Injured at Work? Here’s What You Do
Few things are scarier or more frustrating than getting hurt at work. Not only is it painful and embarrassing, but you have to worry about your paycheck. Will you be able to continue working? Who will pay for the medical bills? What will happen?
Workplace Injuries: More Common Than You Might Think
According to data from the U.S. Bureau of Labor Statistics, there are approximately 2.8 workplace injuries per 100 full-time workers (annually). Thankfully, this figure has dropped pretty steadily over the past decade and a half, but it still represents a significant number.
Certain industries are obviously more prone to workplace injuries than others. The highest incident rates occur in the following fields and occupations: registered nurses and nursing assistants, truck drivers, material movers, construction laborers, maintenance and repair workers, janitors and cleaners, and retail salespersons.
The most common types of workplace injuries are:
- Sprains, strains, and tissue/muscle tears
- General pain and soreness
- Lacerations, cuts, or punctures
- Heat burns
While the total number of workplace injuries is on the decline, fatal workplace injuries are unfortunately on the rise. These incidents are usually caused by transportation accidents, violence caused by other people, slips and falls, contact with objects and equipment, and/or exposure to harmful substances.
How to Respond After a Workplace Injury
If you’ve been injured on the job, it’s important not to ride things out and hope your symptoms get better. You have to respond quickly. Here are several suggested action steps:
Get Immediate Medical Attention
The first step should be obvious, but it’s amazing how often people will put off medical care. You might not have to call EMS to the scene, but you should at least pay a visit to your doctor.
Getting immediate medical attention does two things for you. First off, it ensures your injuries are analyzed by a medical professional and the correct treatment plan is put into place. Secondly, it establishes a documented record of your injury. Should there be a claim or lawsuit, this initial visit offers proof that you were actually hurt.
Hire an Attorney
After getting medical attention, you should hire an attorney. At the very least, schedule an initial consultation with a personal injury lawyer to figure out what the best course of action is. They’ll let you know if you have a potential case, what you should do, and (perhaps more importantly) what you should not do.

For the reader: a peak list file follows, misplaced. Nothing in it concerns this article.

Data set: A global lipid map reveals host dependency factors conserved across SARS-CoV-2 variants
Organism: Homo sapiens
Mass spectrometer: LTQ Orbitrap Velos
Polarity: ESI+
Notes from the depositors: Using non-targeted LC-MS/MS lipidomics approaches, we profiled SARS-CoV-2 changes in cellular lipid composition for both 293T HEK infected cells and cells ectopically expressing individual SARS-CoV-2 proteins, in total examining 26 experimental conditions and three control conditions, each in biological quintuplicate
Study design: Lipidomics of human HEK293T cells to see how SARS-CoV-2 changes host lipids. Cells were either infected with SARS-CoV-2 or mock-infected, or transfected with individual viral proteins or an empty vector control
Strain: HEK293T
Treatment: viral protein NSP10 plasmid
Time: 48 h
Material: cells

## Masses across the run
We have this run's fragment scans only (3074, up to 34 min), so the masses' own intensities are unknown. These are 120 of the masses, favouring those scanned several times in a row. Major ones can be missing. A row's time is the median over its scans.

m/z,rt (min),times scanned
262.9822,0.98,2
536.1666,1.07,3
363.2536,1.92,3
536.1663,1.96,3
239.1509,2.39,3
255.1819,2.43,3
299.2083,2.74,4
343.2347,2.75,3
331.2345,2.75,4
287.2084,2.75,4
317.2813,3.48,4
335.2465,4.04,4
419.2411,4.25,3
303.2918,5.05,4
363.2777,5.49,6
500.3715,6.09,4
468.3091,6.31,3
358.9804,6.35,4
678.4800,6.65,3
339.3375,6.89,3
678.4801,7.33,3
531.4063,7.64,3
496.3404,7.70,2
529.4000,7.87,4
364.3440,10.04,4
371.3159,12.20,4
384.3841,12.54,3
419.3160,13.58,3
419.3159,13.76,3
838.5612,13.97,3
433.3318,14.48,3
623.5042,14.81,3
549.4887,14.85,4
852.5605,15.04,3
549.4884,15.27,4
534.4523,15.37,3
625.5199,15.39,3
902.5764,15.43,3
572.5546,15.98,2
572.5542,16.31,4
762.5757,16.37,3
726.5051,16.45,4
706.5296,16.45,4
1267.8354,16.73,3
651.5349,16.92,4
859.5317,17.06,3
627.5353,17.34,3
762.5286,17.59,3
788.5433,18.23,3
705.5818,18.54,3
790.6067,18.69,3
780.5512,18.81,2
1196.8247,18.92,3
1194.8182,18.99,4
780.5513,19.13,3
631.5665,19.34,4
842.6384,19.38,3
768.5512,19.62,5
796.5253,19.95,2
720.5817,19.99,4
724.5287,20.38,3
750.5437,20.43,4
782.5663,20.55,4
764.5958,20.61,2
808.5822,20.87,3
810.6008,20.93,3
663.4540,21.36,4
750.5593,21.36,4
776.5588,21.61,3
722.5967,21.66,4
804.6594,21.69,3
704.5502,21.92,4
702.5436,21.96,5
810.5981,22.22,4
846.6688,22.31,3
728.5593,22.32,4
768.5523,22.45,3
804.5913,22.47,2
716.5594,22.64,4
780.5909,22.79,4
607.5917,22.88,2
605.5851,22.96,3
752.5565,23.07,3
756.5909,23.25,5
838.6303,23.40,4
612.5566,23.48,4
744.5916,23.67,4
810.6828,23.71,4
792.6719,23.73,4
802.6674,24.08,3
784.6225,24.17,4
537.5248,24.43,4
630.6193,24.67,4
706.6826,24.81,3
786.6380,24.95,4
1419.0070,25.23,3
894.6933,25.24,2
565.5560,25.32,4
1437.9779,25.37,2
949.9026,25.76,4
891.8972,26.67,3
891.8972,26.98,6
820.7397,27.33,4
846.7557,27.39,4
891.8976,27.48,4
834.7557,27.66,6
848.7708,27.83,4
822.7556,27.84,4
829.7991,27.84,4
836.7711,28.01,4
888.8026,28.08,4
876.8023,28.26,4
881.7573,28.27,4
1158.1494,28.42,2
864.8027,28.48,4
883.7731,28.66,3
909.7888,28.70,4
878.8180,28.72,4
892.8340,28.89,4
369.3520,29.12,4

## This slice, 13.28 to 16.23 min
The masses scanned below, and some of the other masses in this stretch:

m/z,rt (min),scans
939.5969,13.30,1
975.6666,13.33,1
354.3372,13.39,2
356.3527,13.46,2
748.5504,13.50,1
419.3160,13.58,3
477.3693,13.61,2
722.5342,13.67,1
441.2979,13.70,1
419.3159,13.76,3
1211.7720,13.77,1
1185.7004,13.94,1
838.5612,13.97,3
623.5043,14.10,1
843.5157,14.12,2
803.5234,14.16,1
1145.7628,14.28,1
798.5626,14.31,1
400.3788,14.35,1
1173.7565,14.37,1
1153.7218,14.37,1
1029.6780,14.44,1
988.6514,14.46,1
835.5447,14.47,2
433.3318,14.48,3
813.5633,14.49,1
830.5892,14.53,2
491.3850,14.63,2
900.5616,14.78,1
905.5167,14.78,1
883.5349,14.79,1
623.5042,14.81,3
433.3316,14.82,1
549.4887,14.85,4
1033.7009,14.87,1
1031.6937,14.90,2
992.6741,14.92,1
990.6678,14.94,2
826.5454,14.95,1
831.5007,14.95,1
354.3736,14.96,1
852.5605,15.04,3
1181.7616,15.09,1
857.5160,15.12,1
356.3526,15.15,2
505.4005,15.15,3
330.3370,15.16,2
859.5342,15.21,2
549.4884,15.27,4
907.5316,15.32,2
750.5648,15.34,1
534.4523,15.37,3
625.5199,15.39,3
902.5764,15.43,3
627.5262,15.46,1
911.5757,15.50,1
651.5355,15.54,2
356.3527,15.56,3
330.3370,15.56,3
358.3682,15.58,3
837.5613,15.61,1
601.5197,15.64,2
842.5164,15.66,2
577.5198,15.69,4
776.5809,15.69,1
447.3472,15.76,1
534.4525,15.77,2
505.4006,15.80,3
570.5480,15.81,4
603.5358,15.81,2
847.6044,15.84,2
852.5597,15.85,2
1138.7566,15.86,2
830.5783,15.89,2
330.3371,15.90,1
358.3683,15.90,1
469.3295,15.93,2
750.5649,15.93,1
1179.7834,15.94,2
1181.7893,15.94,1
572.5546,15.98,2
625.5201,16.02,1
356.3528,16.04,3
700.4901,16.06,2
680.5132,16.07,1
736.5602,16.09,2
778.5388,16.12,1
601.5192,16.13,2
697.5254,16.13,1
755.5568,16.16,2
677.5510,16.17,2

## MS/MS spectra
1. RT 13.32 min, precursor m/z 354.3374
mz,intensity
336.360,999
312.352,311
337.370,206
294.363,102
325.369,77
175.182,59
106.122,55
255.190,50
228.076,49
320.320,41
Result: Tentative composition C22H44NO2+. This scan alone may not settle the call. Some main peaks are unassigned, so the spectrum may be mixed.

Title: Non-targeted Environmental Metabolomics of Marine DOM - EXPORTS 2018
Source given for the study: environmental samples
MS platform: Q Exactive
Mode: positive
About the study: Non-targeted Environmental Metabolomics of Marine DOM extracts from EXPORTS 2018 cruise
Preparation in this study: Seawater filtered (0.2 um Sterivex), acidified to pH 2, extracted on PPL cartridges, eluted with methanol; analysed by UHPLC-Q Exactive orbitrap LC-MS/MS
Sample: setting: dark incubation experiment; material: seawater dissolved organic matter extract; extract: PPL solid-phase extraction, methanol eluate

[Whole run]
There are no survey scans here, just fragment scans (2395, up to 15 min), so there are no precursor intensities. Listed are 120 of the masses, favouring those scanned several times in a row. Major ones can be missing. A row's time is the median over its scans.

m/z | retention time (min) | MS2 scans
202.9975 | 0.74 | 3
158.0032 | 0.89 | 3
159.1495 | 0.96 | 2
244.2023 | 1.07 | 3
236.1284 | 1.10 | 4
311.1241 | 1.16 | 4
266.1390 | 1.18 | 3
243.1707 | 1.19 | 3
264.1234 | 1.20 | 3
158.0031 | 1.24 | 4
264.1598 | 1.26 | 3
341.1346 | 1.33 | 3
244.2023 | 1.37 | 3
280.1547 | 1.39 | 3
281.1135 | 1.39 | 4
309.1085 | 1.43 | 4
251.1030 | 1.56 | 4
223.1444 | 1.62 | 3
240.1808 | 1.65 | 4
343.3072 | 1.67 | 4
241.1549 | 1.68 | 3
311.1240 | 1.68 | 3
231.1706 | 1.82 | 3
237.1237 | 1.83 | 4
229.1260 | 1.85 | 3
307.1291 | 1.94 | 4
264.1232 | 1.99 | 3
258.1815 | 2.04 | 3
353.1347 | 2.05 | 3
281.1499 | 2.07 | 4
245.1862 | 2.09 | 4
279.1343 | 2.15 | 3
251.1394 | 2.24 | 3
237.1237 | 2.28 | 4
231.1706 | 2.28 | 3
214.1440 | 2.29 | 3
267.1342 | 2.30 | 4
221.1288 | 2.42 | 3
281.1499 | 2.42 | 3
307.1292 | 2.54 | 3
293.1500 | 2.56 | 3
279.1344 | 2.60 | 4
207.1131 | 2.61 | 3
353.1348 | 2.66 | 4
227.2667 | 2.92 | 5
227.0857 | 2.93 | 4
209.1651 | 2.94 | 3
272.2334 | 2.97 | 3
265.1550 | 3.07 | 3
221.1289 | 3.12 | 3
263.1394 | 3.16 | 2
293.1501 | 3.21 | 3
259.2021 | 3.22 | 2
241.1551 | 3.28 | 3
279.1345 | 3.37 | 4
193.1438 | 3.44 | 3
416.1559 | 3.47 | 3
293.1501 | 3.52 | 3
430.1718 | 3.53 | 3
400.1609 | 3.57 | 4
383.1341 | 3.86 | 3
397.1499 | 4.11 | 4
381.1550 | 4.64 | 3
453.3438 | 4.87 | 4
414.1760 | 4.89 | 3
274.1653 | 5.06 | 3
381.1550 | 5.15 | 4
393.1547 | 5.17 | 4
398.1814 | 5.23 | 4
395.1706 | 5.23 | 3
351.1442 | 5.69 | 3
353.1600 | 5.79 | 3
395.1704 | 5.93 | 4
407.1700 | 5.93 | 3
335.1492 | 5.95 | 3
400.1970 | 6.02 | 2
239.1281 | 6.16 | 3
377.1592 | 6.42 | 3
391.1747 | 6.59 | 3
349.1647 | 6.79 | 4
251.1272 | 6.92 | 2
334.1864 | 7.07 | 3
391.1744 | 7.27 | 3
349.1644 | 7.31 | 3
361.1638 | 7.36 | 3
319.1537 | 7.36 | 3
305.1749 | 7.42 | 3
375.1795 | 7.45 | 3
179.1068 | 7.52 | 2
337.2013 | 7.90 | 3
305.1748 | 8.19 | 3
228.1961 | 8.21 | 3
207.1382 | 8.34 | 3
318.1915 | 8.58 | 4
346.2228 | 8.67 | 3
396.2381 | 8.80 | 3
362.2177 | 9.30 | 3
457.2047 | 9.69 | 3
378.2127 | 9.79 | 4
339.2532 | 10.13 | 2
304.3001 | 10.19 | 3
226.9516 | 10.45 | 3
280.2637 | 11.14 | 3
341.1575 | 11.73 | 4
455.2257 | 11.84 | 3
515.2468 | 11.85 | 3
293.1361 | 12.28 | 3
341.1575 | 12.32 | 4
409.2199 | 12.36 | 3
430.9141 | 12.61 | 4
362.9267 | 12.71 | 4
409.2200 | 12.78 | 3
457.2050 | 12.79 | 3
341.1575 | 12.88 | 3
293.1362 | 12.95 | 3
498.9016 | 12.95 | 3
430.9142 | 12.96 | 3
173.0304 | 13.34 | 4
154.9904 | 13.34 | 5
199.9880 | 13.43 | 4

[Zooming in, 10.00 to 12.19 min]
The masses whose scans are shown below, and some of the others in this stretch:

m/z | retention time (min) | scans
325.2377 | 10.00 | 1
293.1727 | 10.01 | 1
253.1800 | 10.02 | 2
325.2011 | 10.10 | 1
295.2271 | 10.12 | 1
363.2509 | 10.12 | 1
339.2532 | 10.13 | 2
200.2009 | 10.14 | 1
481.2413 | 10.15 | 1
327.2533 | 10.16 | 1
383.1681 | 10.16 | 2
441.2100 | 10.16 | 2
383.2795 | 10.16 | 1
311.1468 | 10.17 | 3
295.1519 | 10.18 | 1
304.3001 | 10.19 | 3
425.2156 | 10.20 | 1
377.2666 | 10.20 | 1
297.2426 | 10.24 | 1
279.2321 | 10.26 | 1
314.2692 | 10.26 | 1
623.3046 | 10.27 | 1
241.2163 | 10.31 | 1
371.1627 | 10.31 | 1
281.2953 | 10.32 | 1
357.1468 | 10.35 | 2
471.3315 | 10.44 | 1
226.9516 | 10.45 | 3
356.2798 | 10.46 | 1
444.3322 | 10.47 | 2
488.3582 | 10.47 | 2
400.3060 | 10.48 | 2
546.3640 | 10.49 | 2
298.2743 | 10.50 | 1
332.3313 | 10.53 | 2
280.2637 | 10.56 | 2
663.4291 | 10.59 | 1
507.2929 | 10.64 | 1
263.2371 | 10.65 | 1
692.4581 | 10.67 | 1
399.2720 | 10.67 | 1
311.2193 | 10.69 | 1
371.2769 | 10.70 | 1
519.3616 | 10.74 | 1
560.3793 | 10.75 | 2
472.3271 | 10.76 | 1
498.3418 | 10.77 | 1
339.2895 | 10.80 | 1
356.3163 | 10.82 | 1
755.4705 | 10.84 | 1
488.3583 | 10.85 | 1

As a note, your employer will most likely want you to speak with the company lawyer. However, you shouldn’t let this lawyer represent you. They might act like they want to help, but their loyalty ultimately lies with the company.
Report the Injury
Once you hire an attorney, they’re going to ask you a simple question: Have you filed an accident report? And if the answer is no, you'll need to do it ASAP.
As Nolo points out, “Many states have very short deadlines by which you must report an accident in order to be covered under workers' compensation laws. As a result, you should report any accident in which you're involved on the job, whether or not you believe you're injured.”
It doesn’t matter if you feel like the injuries are minor and will heal very soon, you should still file a report. Not only does this protect you in the instance that your symptoms are worse than you thought, but it could also prevent the same injury from happening to one of your coworkers in the future.
Focus on Healing
After getting medical attention, hiring an attorney, and reporting the injury, your number one priority is to get better. Rest, sleep, and proper diet and hydration are key factors in the recovery process. If the doctor gives you medication or exercises to speed up the healing process, follow them exactly as they’re laid out. (A failure to do so could hurt your recovery and negatively impact your legal claim.)
Be Prepared for Anything
Every workplace injury is unique. However, one thing is for sure: There will be some friction between you and your employer. While it won’t always be comfortable, you have to embrace the fact that, in this isolated situation, it’s you versus them. By getting immediate medical attention and lawyering up, you can protect your own rights and best interests.